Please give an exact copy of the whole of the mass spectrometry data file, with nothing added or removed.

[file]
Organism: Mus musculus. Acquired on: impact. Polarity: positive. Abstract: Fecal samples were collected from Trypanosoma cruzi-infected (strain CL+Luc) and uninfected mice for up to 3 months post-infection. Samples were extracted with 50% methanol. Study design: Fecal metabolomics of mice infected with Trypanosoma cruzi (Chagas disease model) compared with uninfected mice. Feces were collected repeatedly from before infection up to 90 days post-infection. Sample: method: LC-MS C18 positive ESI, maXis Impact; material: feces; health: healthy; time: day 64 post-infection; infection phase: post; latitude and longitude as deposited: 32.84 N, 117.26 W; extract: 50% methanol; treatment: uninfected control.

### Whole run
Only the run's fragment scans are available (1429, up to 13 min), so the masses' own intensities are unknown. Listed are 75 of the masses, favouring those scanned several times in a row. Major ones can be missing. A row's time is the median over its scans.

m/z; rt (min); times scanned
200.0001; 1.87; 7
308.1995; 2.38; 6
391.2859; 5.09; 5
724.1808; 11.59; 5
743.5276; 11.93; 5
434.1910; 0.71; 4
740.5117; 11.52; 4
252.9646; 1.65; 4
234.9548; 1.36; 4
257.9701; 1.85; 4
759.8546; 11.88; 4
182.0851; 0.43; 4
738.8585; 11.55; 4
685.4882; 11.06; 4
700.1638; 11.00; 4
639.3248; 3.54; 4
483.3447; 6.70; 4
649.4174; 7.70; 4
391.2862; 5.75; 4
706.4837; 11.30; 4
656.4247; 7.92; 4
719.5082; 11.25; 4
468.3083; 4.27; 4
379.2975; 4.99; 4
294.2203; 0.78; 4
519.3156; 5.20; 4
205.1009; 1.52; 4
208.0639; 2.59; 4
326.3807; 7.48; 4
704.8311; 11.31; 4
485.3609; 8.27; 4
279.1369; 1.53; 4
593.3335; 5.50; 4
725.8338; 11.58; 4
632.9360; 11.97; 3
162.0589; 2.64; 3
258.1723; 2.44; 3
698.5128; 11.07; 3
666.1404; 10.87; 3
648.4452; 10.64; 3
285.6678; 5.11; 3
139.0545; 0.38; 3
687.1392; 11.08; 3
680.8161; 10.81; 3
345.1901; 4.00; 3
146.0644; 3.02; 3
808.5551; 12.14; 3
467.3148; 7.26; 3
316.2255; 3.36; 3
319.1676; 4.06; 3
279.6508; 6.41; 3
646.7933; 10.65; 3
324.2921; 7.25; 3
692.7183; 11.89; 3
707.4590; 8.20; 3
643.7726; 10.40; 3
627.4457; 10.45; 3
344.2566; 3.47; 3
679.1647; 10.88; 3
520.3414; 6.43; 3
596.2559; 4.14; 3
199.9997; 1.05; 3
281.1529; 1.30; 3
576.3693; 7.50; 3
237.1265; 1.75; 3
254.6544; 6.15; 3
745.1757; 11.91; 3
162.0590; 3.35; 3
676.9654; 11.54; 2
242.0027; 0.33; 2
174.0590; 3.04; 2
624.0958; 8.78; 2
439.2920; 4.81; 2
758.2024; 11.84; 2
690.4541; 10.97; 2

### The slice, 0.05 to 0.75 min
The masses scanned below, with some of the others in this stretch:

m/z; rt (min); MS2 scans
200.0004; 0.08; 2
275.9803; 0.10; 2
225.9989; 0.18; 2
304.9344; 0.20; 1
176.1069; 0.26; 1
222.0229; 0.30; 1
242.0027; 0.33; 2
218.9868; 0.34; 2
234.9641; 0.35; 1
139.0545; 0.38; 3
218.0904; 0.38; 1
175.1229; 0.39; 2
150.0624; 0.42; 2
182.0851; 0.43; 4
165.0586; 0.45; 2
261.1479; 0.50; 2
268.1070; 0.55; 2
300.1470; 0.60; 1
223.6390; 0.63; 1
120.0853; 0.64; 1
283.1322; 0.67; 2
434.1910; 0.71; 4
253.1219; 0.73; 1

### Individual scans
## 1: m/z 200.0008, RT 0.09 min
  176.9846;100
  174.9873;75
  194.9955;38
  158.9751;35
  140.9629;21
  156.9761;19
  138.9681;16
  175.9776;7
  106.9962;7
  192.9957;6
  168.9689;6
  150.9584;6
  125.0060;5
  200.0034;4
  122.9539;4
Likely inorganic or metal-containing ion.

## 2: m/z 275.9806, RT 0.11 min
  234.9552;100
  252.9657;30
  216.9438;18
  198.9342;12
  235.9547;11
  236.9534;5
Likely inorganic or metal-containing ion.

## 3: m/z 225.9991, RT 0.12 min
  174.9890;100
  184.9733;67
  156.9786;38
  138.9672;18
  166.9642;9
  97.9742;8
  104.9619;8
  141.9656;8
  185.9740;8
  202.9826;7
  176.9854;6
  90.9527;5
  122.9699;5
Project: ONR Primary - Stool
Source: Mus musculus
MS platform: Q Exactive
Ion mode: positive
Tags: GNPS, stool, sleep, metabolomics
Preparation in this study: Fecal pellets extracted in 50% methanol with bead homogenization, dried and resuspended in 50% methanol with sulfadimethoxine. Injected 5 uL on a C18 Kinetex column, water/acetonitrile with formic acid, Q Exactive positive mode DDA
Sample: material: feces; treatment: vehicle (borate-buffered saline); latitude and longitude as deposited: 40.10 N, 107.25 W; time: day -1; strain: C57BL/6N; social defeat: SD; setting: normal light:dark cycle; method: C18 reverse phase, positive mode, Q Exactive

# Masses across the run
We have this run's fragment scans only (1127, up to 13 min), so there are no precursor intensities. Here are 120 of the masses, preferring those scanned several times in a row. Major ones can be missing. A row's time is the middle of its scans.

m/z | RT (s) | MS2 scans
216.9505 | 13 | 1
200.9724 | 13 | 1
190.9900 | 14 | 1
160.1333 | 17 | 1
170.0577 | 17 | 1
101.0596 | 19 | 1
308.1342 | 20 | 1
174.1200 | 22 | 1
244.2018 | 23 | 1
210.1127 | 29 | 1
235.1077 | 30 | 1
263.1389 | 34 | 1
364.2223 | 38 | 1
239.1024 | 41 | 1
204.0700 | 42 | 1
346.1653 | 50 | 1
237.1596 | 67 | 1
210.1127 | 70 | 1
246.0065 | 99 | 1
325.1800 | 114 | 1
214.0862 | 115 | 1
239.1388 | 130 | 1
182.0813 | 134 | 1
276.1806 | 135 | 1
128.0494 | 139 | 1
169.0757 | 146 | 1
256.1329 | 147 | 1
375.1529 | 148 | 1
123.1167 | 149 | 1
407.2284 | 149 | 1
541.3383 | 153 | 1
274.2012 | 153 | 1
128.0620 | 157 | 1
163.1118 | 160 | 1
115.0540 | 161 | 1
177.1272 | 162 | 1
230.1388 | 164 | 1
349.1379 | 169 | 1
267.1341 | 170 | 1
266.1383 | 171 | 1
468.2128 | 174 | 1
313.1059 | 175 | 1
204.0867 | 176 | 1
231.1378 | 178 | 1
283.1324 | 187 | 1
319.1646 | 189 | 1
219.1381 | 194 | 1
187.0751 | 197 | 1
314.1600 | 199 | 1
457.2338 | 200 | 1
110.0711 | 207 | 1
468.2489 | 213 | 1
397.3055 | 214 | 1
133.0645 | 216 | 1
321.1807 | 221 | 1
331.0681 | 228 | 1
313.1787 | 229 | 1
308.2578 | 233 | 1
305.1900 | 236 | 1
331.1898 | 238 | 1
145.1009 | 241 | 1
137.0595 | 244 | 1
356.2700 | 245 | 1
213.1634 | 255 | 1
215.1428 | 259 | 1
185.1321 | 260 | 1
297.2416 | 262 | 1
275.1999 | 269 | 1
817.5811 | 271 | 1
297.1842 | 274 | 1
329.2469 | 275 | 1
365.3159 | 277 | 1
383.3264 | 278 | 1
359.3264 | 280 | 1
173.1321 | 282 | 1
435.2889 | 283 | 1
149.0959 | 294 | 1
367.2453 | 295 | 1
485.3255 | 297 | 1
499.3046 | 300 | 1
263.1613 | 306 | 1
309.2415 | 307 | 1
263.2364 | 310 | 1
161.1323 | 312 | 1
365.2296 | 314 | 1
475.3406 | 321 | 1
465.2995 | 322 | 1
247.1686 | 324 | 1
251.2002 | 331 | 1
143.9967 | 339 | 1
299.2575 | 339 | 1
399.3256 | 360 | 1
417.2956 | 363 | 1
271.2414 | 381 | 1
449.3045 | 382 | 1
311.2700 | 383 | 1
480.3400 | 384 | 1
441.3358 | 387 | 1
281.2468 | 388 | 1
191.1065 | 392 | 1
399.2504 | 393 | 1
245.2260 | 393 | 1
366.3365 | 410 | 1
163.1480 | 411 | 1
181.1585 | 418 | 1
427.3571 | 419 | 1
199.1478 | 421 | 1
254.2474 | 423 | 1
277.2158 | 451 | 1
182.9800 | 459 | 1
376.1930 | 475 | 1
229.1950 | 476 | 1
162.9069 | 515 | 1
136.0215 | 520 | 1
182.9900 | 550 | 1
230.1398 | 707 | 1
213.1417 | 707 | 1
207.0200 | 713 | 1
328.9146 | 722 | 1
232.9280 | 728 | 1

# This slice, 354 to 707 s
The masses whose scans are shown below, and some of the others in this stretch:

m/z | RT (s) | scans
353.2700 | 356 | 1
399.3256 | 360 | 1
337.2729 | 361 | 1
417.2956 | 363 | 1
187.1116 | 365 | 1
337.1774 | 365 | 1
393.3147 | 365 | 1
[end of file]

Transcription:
Organism: Mus musculus. Acquired on: impact. Polarity: positive. Abstract: Fecal samples were collected from Trypanosoma cruzi-infected (strain CL+Luc) and uninfected mice for up to 3 months post-infection. Samples were extracted with 50% methanol. Study design: Fecal metabolomics of mice infected with Trypanosoma cruzi (Chagas disease model) compared with uninfected mice. Feces were collected repeatedly from before infection up to 90 days post-infection. Sample: method: LC-MS C18 positive ESI, maXis Impact; material: feces; health: healthy; time: day 64 post-infection; infection phase: post; latitude and longitude as deposited: 32.84 N, 117.26 W; extract: 50% methanol; treatment: uninfected control.

### Whole run
Only the run's fragment scans are available (1429, up to 13 min), so the masses' own intensities are unknown. Listed are 75 of the masses, favouring those scanned several times in a row. Major ones can be missing. A row's time is the median over its scans.

m/z; rt (min); times scanned
200.0001; 1.87; 7
308.1995; 2.38; 6
391.2859; 5.09; 5
724.1808; 11.59; 5
743.5276; 11.93; 5
434.1910; 0.71; 4
740.5117; 11.52; 4
252.9646; 1.65; 4
234.9548; 1.36; 4
257.9701; 1.85; 4
759.8546; 11.88; 4
182.0851; 0.43; 4
738.8585; 11.55; 4
685.4882; 11.06; 4
700.1638; 11.00; 4
639.3248; 3.54; 4
483.3447; 6.70; 4
649.4174; 7.70; 4
391.2862; 5.75; 4
706.4837; 11.30; 4
656.4247; 7.92; 4
719.5082; 11.25; 4
468.3083; 4.27; 4
379.2975; 4.99; 4
294.2203; 0.78; 4
519.3156; 5.20; 4
205.1009; 1.52; 4
208.0639; 2.59; 4
326.3807; 7.48; 4
704.8311; 11.31; 4
485.3609; 8.27; 4
279.1369; 1.53; 4
593.3335; 5.50; 4
725.8338; 11.58; 4
632.9360; 11.97; 3
162.0589; 2.64; 3
258.1723; 2.44; 3
698.5128; 11.07; 3
666.1404; 10.87; 3
648.4452; 10.64; 3
285.6678; 5.11; 3
139.0545; 0.38; 3
687.1392; 11.08; 3
680.8161; 10.81; 3
345.1901; 4.00; 3
146.0644; 3.02; 3
808.5551; 12.14; 3
467.3148; 7.26; 3
316.2255; 3.36; 3
319.1676; 4.06; 3
279.6508; 6.41; 3
646.7933; 10.65; 3
324.2921; 7.25; 3
692.7183; 11.89; 3
707.4590; 8.20; 3
643.7726; 10.40; 3
627.4457; 10.45; 3
344.2566; 3.47; 3
679.1647; 10.88; 3
520.3414; 6.43; 3
596.2559; 4.14; 3
199.9997; 1.05; 3
281.1529; 1.30; 3
576.3693; 7.50; 3
237.1265; 1.75; 3
254.6544; 6.15; 3
745.1757; 11.91; 3
162.0590; 3.35; 3
676.9654; 11.54; 2
242.0027; 0.33; 2
174.0590; 3.04; 2
624.0958; 8.78; 2
439.2920; 4.81; 2
758.2024; 11.84; 2
690.4541; 10.97; 2

### The slice, 0.05 to 0.75 min
The masses scanned below, with some of the others in this stretch:

m/z; rt (min); MS2 scans
200.0004; 0.08; 2
275.9803; 0.10; 2
225.9989; 0.18; 2
304.9344; 0.20; 1
176.1069; 0.26; 1
222.0229; 0.30; 1
242.0027; 0.33; 2
218.9868; 0.34; 2
234.9641; 0.35; 1
139.0545; 0.38; 3
218.0904; 0.38; 1
175.1229; 0.39; 2
150.0624; 0.42; 2
182.0851; 0.43; 4
165.0586; 0.45; 2
261.1479; 0.50; 2
268.1070; 0.55; 2
300.1470; 0.60; 1
223.6390; 0.63; 1
120.0853; 0.64; 1
283.1322; 0.67; 2
434.1910; 0.71; 4
253.1219; 0.73; 1

### Individual scans
## 1: m/z 200.0008, RT 0.09 min
  176.9846;100
  174.9873;75
  194.9955;38
  158.9751;35
  140.9629;21
  156.9761;19
  138.9681;16
  175.9776;7
  106.9962;7
  192.9957;6
  168.9689;6
  150.9584;6
  125.0060;5
  200.0034;4
  122.9539;4
Likely inorganic or metal-containing ion.

## 2: m/z 275.9806, RT 0.11 min
  234.9552;100
  252.9657;30
  216.9438;18
  198.9342;12
  235.9547;11
  236.9534;5
Likely inorganic or metal-containing ion.

## 3: m/z 225.9991, RT 0.12 min
  174.9890;100
  184.9733;67
  156.9786;38
  138.9672;18
  166.9642;9
  97.9742;8
  104.9619;8
  141.9656;8
  185.9740;8
  202.9826;7
  176.9854;6
  90.9527;5
  122.9699;5
Project: ONR Primary - Stool
Source: Mus musculus
MS platform: Q Exactive
Ion mode: positive
Tags: GNPS, stool, sleep, metabolomics
Preparation in this study: Fecal pellets extracted in 50% methanol with bead homogenization, dried and resuspended in 50% methanol with sulfadimethoxine. Injected 5 uL on a C18 Kinetex column, water/acetonitrile with formic acid, Q Exactive positive mode DDA
Sample: material: feces; treatment: vehicle (borate-buffered saline); latitude and longitude as deposited: 40.10 N, 107.25 W; time: day -1; strain: C57BL/6N; social defeat: SD; setting: normal light:dark cycle; method: C18 reverse phase, positive mode, Q Exactive

# Masses across the run
We have this run's fragment scans only (1127, up to 13 min), so there are no precursor intensities. Here are 120 of the masses, preferring those scanned several times in a row. Major ones can be missing. A row's time is the middle of its scans.

m/z | RT (s) | MS2 scans
216.9505 | 13 | 1
200.9724 | 13 | 1
190.9900 | 14 | 1
160.1333 | 17 | 1
170.0577 | 17 | 1
101.0596 | 19 | 1
308.1342 | 20 | 1
174.1200 | 22 | 1
244.2018 | 23 | 1
210.1127 | 29 | 1
235.1077 | 30 | 1
263.1389 | 34 | 1
364.2223 | 38 | 1
239.1024 | 41 | 1
204.0700 | 42 | 1
346.1653 | 50 | 1
237.1596 | 67 | 1
210.1127 | 70 | 1
246.0065 | 99 | 1
325.1800 | 114 | 1
214.0862 | 115 | 1
239.1388 | 130 | 1
182.0813 | 134 | 1
276.1806 | 135 | 1
128.0494 | 139 | 1
169.0757 | 146 | 1
256.1329 | 147 | 1
375.1529 | 148 | 1
123.1167 | 149 | 1
407.2284 | 149 | 1
541.3383 | 153 | 1
274.2012 | 153 | 1
128.0620 | 157 | 1
163.1118 | 160 | 1
115.0540 | 161 | 1
177.1272 | 162 | 1
230.1388 | 164 | 1
349.1379 | 169 | 1
267.1341 | 170 | 1
266.1383 | 171 | 1
468.2128 | 174 | 1
313.1059 | 175 | 1
204.0867 | 176 | 1
231.1378 | 178 | 1
283.1324 | 187 | 1
319.1646 | 189 | 1
219.1381 | 194 | 1
187.0751 | 197 | 1
314.1600 | 199 | 1
457.2338 | 200 | 1
110.0711 | 207 | 1
468.2489 | 213 | 1
397.3055 | 214 | 1
133.0645 | 216 | 1
321.1807 | 221 | 1
331.0681 | 228 | 1
313.1787 | 229 | 1
308.2578 | 233 | 1
305.1900 | 236 | 1
331.1898 | 238 | 1
145.1009 | 241 | 1
137.0595 | 244 | 1
356.2700 | 245 | 1
213.1634 | 255 | 1
215.1428 | 259 | 1
185.1321 | 260 | 1
297.2416 | 262 | 1
275.1999 | 269 | 1
817.5811 | 271 | 1
297.1842 | 274 | 1
329.2469 | 275 | 1
365.3159 | 277 | 1
383.3264 | 278 | 1
359.3264 | 280 | 1
173.1321 | 282 | 1
435.2889 | 283 | 1
149.0959 | 294 | 1
367.2453 | 295 | 1
485.3255 | 297 | 1
499.3046 | 300 | 1
263.1613 | 306 | 1
309.2415 | 307 | 1
263.2364 | 310 | 1
161.1323 | 312 | 1
365.2296 | 314 | 1
475.3406 | 321 | 1
465.2995 | 322 | 1
247.1686 | 324 | 1
251.2002 | 331 | 1
143.9967 | 339 | 1
299.2575 | 339 | 1
399.3256 | 360 | 1
417.2956 | 363 | 1
271.2414 | 381 | 1
449.3045 | 382 | 1
311.2700 | 383 | 1
480.3400 | 384 | 1
441.3358 | 387 | 1
281.2468 | 388 | 1
191.1065 | 392 | 1
399.2504 | 393 | 1
245.2260 | 393 | 1
366.3365 | 410 | 1
163.1480 | 411 | 1
181.1585 | 418 | 1
427.3571 | 419 | 1
199.1478 | 421 | 1
254.2474 | 423 | 1
277.2158 | 451 | 1
182.9800 | 459 | 1
376.1930 | 475 | 1
229.1950 | 476 | 1
162.9069 | 515 | 1
136.0215 | 520 | 1
182.9900 | 550 | 1
230.1398 | 707 | 1
213.1417 | 707 | 1
207.0200 | 713 | 1
328.9146 | 722 | 1
232.9280 | 728 | 1

# This slice, 354 to 707 s
The masses whose scans are shown below, and some of the others in this stretch:

m/z | RT (s) | scans
353.2700 | 356 | 1
399.3256 | 360 | 1
337.2729 | 361 | 1
417.2956 | 363 | 1
187.1116 | 365 | 1
337.1774 | 365 | 1
393.3147 | 365 | 1